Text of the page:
A while ago I finally had some attention for my much beloved data. I gave some thought on how my data would be safe if disaster would struck, like my Synology NAS catching fire. Or worse, my house…
So when I speak of ‘my beloved data’, I am talking about:
- Homelab data (VM’s etc.)
- Personal documents
- Photos & videos
I could live with my homelab data being lost. I would not be a happy man, but a complete homelab reinstall would be possible without any backup. However, if one can avoid the loss of data, one should. 🙂
More important however, are my personal documents and my photos/videos. Those are invaluable to me! I wanted to make sure that all this data is centralized on my Synology NAS and I have the requirement for an off-site backup. The off-site backup would have to be affordable while growing in GB’s. The RTO would not matter that much as long as I’m able to recover the data.
Also, I would like to reduce the number of cloud storage solutions (Google Drive, Onedrive, Dropbox) and their associated clients.
The diagram below shows the setup I came up with:
To make sure all data is back-upped to an off-site location, I use Code42’s Crashplan. Normally used for computer backup , but perfectly capable to backup my data residing on my Synology. Crashplan’s continuous data protection for endpoint is available for $5 per month. Do however note that this is not a supported solution by Code42.
It requires some additional configuration. First of all, you will need Java installed on your Synology and the community Crashplan package from PCloadletter. The trick after this, is to let the Crashplan client on your computer to communicate with the backup engine running on your Synology.
You can do so by updating the ui_info key on your Crashplan installation on your computer. First you will need to retrieve the key on your Synology using command:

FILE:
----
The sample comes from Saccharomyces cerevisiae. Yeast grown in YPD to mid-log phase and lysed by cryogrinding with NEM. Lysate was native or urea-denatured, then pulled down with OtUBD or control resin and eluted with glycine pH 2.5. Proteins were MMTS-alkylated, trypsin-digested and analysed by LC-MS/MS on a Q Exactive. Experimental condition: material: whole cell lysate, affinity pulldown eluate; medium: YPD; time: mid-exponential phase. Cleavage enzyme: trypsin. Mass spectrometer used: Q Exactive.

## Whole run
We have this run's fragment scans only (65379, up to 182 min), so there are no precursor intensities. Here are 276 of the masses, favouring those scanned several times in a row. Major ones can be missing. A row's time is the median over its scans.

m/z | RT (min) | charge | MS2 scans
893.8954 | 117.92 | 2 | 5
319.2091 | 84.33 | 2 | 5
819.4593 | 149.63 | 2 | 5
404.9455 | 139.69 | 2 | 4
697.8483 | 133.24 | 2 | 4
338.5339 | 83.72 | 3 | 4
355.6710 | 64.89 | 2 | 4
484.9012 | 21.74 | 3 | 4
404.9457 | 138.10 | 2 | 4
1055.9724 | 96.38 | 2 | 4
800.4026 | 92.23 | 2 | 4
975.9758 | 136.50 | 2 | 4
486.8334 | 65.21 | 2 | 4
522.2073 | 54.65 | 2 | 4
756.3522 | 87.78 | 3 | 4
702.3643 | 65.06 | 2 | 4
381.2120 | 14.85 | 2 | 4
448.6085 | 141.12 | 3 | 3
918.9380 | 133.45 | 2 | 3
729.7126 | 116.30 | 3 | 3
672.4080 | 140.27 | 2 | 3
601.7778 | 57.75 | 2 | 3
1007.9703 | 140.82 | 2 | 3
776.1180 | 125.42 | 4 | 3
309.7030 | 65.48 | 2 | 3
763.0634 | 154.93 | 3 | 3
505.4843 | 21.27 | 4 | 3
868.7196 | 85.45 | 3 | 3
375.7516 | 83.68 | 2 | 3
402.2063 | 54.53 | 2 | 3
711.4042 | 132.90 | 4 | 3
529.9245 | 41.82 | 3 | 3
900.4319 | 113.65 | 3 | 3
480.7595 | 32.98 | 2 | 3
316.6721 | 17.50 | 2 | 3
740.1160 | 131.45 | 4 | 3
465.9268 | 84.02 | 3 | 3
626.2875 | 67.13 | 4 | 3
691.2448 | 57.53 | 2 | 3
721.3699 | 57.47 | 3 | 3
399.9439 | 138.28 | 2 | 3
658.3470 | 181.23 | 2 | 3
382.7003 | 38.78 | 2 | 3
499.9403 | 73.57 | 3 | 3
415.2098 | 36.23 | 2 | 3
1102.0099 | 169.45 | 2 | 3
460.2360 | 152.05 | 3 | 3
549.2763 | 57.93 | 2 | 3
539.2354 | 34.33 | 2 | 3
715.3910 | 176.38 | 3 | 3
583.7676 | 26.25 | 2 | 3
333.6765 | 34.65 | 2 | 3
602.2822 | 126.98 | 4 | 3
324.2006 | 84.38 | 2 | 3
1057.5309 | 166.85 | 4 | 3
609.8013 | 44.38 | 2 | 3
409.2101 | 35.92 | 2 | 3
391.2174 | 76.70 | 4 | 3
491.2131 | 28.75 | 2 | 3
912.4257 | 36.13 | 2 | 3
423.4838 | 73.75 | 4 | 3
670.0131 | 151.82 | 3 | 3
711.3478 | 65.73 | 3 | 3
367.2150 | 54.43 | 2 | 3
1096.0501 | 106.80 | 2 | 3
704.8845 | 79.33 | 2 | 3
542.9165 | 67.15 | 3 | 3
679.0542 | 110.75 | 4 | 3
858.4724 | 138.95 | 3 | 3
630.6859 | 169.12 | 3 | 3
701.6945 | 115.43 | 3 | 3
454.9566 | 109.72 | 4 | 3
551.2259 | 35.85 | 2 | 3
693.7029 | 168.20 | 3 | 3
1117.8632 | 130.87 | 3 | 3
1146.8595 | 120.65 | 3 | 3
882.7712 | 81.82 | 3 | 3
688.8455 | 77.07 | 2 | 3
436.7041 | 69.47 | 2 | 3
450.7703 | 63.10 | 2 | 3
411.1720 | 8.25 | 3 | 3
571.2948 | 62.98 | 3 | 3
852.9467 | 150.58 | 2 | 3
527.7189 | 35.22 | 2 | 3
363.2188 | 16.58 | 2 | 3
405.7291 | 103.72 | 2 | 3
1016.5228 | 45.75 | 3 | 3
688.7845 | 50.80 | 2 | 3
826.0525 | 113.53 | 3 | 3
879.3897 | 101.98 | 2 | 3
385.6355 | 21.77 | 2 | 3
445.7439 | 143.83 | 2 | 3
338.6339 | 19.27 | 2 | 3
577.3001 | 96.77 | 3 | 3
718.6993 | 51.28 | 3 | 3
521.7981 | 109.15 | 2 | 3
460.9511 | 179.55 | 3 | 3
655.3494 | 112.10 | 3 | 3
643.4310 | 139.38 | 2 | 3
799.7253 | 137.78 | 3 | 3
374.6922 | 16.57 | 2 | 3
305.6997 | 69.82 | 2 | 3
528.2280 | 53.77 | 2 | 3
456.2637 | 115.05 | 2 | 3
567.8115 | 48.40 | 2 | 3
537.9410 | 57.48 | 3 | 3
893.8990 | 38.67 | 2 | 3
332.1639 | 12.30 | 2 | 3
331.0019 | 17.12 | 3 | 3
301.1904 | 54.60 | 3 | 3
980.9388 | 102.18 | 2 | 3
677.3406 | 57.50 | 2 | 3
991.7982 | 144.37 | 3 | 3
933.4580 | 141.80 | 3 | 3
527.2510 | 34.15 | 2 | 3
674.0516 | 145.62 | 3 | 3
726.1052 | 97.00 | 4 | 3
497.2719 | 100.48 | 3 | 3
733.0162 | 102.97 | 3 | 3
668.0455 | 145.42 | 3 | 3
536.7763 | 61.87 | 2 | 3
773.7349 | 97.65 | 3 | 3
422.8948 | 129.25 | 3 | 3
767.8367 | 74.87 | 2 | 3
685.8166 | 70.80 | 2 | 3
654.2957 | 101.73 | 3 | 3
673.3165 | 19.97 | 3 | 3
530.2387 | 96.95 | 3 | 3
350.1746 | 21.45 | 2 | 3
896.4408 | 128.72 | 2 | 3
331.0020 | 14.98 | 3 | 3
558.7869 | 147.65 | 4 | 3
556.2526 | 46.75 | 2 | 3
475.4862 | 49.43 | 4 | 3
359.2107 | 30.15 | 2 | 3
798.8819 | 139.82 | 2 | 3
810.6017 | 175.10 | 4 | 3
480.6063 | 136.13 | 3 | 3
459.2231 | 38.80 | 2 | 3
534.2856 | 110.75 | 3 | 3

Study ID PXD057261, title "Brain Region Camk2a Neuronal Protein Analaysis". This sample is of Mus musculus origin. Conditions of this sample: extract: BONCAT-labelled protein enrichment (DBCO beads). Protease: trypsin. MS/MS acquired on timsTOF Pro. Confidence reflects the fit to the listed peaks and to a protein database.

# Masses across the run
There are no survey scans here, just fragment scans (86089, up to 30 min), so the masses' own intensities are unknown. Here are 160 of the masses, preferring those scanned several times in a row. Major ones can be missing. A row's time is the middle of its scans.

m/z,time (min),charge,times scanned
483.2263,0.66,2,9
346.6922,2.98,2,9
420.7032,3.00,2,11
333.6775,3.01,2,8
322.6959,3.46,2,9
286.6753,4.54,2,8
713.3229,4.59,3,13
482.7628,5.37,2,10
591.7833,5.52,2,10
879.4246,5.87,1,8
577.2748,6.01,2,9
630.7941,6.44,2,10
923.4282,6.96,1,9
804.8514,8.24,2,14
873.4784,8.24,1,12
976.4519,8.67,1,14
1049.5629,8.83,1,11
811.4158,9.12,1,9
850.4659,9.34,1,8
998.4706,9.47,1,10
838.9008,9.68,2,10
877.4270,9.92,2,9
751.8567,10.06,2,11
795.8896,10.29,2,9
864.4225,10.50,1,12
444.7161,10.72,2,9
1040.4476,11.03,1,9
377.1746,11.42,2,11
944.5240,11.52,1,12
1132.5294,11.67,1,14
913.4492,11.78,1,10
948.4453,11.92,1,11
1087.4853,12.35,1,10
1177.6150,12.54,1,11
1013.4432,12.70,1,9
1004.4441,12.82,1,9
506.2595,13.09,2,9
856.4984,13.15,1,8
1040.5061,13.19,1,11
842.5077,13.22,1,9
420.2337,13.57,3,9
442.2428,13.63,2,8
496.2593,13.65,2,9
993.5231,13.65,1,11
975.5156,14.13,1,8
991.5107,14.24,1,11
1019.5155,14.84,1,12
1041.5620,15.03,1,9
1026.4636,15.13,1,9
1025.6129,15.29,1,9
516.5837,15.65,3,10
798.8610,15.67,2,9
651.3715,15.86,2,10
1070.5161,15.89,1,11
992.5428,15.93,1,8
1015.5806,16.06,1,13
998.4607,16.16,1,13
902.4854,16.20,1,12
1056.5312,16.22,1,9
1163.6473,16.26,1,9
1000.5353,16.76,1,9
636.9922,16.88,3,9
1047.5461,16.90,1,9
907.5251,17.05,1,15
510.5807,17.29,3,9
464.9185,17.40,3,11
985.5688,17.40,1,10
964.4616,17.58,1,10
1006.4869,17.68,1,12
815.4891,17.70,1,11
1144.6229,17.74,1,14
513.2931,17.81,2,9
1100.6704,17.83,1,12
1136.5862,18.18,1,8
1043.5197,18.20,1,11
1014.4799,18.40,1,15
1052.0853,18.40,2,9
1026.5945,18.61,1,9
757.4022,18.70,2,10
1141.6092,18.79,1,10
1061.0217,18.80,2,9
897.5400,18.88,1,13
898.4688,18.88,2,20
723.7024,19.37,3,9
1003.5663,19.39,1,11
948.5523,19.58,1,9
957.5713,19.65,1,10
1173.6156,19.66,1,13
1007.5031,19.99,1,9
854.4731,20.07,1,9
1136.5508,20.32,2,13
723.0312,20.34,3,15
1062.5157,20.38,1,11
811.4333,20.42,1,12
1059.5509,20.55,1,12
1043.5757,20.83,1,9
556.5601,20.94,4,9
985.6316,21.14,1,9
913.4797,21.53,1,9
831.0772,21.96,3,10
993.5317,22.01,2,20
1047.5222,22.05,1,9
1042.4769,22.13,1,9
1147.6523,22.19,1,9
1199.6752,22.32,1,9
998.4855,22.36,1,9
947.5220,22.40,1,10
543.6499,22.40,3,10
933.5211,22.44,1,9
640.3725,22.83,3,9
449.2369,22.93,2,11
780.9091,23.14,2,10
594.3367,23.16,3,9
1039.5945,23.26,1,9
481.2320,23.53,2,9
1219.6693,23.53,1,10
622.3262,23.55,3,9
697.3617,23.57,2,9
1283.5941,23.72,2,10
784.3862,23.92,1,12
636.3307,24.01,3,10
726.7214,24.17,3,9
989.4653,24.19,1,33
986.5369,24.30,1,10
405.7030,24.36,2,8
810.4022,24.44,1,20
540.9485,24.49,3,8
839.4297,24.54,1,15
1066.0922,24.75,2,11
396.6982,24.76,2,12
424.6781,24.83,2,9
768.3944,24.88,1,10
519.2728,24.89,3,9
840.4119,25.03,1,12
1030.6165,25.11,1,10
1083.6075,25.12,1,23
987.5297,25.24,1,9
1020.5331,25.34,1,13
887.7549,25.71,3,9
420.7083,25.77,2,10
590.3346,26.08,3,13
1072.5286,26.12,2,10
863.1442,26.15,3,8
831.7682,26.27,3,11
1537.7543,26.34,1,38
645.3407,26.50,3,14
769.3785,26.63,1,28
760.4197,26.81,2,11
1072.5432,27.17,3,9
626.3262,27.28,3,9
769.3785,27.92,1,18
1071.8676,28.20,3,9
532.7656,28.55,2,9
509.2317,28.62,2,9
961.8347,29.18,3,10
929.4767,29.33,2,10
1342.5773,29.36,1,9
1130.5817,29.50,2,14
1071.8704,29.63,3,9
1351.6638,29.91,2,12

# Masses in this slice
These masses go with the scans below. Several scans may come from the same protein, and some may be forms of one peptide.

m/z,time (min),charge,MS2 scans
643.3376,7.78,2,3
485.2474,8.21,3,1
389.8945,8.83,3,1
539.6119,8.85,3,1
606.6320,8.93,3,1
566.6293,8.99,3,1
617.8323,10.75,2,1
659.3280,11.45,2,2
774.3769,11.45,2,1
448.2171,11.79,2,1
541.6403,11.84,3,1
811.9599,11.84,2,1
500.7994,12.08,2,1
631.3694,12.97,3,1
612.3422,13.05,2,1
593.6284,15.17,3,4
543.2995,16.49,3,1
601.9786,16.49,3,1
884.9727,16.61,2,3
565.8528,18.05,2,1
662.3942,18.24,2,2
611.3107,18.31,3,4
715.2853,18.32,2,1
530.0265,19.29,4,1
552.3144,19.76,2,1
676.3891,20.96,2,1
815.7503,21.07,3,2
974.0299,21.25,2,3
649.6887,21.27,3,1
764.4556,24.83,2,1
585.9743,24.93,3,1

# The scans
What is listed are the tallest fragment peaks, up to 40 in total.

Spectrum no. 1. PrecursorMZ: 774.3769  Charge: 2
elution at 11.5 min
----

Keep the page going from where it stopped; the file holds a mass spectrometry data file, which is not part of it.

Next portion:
cat /var/lib/crashplan/.ui_info ; echo
Next you will need to update the ui_info key for the Crashplan client running on your computer with the key extracted from your Synology. The .ui_info file is typically located here:
- C:\ProgramData\CrashPlan\.ui_info (Windows)
- /Library/Application Support/CrashPlan/.ui_info (Mac)
You may need to update this key if you update or upgrade the Crashplan client. Next up is to tell your Crashplan client on you computer to NOT connect to the engine running on the local computer but to the engine on the Synology. You will need to edit the ui.properties files, located here:
- C:\Program Files\CrashPlan\conf\ui.properties (Windows)
- /Applications/CrashPlan.app/Contents/Resources/Java/conf/ui.properties (Mac)
When done, the Crashplan client will let you choose which folders/files from your Synology you would like to backup!
The positives are that you are not bound to any storage limits and your data is continiously protected! The downsides however are the impact on memory usage on your Synology because Java. You could opt for memory expansion if your model lets you. Another thing could be the additional configuration, but that won’t be to much of a hustle for a IT enthusiast.
Other great options for off-site backup are i.e. Amazon Glazier or another Synology NAS on a remote location.
Synology Cloudstation & Cloudsync
As for my documents, I want those to be included in the off-site backup as well a sync to one cloud storage provider. I opted to go for Google Drive as I’m already a paying Google Apps customer. Synology Cloudstation is used to synchronize my documents from my endpoint devices (laptop, tables) to my Synology.
Once there, the Synology Cloud Sync app will the replicate the data to my Google Drive account. This really does work like a charm and it provides a near-zero RPO for my most important files.
Synology DS Photo
Last but not least I want my mobile pictures and videos to be safe. If I were to lose my phone, the only thing that would matter to me are my pics and vids. I used to use Google but the number of GB’s required for my media would require me to buy more Google storage.
I now use the Synology DS Photo app to automatically upload my pictures and videos to my Synology NAS. Of course under the protection of my off-site backup mechanism. 🙂
I must say I really dig the Synology platform. The DiskStation series is the perfect fit for my home environment. From providing NFS and iSCSI datastores to my VMware lab to serving my important files and media. I don’t like it… I love it! 😉